Xanax is the trade name for alprazolam, a prescription medication used to treat panic disorder, generalized anxiety disorder, and social anxiety disorder. Like alcohol, Xanax is a depressant. Some people mix these two drugs without understanding the effects of mixing Xanax and alcohol. Taking Xanax with alcohol will intensify the effects of alcohol, which can cause increased drowsiness, dizziness, muscle weakness, confusion, coma, and death.
The Dangers of Mixing Alcohol and Xanax
Both Xanax and alcohol depress the central nervous system, which is responsible for your breathing. Taking both of these drugs can result in breathing becoming so slow and shallow that death ultimately results. Due to the potentially life-threatening complications, it is imperative that you seek help immediately if you or a loved one are addicted to Xanax and alcohol.
Seeking Help for Alcohol and Xanax Addiction
A variety of effective treatment for addiction to Xanax and alcohol is available. The very first phase of recovery is admitting that you need help. This is the most challenging part, but once you’ve made the decision to seek a life of sobriety, your journey to a healthier you is within reach.
How to Safely Detox from Alcohol and Xanax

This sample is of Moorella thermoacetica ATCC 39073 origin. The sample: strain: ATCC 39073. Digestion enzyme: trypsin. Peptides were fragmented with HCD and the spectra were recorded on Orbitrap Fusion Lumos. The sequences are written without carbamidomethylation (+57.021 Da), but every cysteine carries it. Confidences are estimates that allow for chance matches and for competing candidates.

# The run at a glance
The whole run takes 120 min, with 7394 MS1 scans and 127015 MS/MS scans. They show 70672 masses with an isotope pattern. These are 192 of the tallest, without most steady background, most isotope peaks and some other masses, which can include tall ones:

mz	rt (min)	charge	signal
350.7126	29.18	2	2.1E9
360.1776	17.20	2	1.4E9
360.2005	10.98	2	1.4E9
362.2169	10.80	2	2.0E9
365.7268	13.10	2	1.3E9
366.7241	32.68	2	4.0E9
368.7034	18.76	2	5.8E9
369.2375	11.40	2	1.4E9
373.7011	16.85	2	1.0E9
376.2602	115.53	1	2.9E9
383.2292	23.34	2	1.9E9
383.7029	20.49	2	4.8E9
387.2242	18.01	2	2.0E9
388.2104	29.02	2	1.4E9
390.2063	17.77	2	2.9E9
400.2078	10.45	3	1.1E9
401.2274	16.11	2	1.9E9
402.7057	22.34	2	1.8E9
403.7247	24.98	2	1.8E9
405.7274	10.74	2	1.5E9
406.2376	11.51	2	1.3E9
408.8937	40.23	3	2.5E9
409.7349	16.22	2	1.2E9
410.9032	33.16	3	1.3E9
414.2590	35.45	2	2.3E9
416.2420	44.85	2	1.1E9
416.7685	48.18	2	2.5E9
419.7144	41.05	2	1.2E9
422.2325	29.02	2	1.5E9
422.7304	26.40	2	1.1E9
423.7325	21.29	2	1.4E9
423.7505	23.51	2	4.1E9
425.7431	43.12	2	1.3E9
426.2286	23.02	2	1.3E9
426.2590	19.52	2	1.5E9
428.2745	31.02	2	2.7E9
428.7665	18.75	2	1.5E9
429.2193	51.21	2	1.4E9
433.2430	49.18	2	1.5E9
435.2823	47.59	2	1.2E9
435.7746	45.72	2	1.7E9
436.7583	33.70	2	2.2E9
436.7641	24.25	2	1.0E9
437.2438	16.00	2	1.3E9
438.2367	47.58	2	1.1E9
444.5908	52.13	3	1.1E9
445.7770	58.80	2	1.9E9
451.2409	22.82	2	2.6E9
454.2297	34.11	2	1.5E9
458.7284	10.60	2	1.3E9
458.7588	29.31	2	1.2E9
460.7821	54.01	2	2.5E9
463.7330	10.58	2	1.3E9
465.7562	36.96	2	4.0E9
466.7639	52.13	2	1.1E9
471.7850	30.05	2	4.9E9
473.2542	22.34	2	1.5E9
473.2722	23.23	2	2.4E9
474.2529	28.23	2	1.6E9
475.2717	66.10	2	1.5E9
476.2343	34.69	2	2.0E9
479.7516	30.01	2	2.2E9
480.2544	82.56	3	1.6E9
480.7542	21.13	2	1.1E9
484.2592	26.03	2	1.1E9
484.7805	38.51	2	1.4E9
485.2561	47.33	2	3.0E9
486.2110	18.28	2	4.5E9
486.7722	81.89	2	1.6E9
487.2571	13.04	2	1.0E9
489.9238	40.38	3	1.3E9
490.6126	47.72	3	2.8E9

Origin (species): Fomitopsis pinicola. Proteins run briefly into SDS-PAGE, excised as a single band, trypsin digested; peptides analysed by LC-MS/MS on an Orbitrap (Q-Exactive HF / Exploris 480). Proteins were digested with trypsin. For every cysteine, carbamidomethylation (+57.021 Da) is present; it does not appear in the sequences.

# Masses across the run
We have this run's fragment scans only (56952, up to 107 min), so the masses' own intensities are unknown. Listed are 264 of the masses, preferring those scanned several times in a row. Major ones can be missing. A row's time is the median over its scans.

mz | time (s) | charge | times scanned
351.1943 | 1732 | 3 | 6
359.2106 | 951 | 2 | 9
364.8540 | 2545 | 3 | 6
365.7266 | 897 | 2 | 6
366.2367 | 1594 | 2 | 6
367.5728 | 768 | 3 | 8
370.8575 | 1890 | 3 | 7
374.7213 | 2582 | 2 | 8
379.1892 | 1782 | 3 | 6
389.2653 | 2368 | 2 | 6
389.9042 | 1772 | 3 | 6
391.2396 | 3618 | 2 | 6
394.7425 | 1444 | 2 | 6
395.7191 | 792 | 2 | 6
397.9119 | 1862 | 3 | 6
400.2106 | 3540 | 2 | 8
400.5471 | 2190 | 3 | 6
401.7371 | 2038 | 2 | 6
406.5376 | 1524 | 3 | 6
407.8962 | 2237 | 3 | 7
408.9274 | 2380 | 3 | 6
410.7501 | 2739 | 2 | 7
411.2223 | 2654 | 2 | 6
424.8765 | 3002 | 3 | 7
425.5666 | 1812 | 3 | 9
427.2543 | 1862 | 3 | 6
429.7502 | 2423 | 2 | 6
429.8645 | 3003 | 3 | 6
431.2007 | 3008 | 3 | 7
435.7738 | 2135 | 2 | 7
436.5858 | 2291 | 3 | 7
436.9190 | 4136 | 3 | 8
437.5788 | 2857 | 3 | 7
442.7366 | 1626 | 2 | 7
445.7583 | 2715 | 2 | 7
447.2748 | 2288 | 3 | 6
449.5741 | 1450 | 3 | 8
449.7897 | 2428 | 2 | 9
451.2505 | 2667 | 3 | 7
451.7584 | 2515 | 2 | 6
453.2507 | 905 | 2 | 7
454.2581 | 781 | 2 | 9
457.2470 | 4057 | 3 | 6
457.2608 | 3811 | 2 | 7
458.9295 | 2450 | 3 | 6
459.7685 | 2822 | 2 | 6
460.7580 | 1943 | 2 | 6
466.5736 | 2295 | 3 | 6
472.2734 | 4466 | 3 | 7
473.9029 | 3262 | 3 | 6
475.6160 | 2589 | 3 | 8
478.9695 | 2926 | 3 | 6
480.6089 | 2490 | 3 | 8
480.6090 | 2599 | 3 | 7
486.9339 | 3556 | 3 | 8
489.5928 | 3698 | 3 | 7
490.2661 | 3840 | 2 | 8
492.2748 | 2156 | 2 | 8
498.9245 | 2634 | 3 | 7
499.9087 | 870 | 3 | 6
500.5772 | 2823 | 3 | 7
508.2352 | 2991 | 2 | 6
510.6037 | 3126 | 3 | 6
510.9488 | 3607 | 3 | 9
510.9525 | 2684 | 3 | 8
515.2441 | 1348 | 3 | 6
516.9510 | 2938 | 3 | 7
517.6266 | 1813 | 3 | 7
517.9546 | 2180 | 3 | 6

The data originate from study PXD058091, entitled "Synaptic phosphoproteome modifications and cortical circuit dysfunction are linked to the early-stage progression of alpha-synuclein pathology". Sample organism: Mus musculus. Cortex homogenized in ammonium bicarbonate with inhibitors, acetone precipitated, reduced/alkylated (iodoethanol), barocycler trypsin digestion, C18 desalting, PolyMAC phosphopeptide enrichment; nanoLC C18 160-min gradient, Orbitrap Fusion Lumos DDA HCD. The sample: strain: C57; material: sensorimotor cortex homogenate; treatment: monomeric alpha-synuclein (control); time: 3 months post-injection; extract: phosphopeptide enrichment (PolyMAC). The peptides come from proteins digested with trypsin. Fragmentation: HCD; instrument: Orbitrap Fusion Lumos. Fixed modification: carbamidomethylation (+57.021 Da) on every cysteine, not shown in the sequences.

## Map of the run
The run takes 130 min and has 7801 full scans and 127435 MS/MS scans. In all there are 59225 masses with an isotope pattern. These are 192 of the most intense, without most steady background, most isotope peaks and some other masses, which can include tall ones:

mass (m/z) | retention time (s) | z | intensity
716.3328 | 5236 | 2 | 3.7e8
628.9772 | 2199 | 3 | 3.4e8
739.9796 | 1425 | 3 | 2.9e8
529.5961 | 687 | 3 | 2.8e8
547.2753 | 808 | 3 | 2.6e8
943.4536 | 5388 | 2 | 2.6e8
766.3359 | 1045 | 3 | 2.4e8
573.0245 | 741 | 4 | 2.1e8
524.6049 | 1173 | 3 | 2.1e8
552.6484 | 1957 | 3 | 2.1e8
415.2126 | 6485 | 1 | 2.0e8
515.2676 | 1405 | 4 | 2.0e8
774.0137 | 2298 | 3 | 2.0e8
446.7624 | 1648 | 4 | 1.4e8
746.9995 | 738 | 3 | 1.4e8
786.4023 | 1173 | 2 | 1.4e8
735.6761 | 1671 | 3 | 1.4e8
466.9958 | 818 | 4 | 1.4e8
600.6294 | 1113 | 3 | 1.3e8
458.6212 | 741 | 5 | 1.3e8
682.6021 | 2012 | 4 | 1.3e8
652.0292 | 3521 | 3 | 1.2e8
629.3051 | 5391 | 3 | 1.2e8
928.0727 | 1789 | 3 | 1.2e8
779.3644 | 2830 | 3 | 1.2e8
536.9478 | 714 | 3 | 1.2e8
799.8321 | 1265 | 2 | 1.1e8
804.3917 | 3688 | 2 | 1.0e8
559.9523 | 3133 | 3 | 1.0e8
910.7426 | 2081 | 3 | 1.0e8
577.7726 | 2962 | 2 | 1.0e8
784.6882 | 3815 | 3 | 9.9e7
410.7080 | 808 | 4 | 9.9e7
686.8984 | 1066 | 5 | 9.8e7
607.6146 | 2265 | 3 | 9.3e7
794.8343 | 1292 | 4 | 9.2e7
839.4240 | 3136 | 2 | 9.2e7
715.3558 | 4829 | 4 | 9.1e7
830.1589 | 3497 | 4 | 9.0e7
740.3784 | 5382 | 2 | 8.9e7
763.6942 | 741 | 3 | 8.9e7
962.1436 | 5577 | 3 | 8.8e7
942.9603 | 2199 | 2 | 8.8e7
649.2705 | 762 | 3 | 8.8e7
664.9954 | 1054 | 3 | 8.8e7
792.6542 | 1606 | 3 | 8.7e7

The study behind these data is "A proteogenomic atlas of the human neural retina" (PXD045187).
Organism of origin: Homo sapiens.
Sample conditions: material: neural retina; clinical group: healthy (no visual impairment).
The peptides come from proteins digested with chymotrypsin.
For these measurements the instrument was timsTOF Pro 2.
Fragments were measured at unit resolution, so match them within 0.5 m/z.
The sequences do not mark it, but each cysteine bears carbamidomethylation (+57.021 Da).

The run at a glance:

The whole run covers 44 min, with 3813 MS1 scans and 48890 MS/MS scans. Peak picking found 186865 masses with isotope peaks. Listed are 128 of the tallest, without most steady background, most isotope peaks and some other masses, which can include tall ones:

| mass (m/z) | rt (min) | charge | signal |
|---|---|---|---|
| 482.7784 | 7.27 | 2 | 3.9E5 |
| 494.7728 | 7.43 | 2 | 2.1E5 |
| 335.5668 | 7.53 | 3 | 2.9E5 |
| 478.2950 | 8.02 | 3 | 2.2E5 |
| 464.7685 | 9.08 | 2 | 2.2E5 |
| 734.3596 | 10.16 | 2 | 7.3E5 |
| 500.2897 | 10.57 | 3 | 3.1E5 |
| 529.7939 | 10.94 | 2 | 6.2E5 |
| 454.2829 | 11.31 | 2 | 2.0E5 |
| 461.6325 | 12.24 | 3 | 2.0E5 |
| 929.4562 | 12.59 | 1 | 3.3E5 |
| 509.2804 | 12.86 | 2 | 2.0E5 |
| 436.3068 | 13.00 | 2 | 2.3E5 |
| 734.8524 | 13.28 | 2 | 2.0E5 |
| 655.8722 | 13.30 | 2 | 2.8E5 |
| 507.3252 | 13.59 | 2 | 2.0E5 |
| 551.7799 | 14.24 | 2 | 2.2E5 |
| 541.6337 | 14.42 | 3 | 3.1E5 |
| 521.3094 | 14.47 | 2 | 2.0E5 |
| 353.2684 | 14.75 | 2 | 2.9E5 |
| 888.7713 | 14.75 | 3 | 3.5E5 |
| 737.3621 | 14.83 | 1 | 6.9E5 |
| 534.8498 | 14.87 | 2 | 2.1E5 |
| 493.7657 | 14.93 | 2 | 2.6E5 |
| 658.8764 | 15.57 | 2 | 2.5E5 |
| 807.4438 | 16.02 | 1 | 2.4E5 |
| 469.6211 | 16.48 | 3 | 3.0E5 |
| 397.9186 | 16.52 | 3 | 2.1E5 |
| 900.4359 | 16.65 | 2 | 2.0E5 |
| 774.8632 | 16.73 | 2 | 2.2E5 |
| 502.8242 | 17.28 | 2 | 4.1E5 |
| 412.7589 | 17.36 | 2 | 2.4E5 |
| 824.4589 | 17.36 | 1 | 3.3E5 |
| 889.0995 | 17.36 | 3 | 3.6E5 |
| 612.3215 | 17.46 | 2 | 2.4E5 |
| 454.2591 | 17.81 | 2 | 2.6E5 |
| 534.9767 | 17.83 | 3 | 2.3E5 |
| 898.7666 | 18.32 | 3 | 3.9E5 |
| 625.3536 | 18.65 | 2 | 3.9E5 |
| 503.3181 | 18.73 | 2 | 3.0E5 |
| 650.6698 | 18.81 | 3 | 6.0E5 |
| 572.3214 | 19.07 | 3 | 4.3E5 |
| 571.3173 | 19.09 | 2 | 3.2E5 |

Before looking at treatment options (such as inpatient or outpatient settings), you’ll begin by going through a detox from Xanax and alcohol. Because this process can pose several challenges, it is recommended that you go through this process under the supervision of medical professionals.
Let your treatment team know right away if you feel uncomfortable, either physically or emotionally. If you are feeling physical discomfort, you may be given medication to ease your withdrawal symptoms and provide a more comfortable experience. Trained addictions counselors may also be available for you during this time to speak with about any emotional distress you may be feeling during the withdrawal process. It is important for you to remember that you deserve to be comfortable and cared for throughout your recovery process.
What Does Rehabilitation Entail?
Following successful completion of detox, an inpatient or outpatient rehabilitation program may be recommended to allow further work toward recovery and relapse prevention. Within any program, you’ll encounter a number of therapies including:
- Group therapy.
- Individual counseling.
- Family counseling.
- Support group meetings.
- Wellness activities.
Medication treatments may also be included as part of a comprehensive treatment plan for alcohol use disorders. Behavioral therapies can help those struggling with alcohol abuse focus on avoiding old patterns and identify the root causes of addiction.
Ready to Seek Help?
If you are finding yourself overwhelmed with where and how to begin your recovery, call us 24/7 to discuss your treatment options. We understand that the effects of mixing Xanax and alcohol have impacted your life, but we’re here to help and want to see you get back to living a happier and healthier life of sobriety.
Complete the free and confidential form below to see if your insurance may cover substance abuse treatment.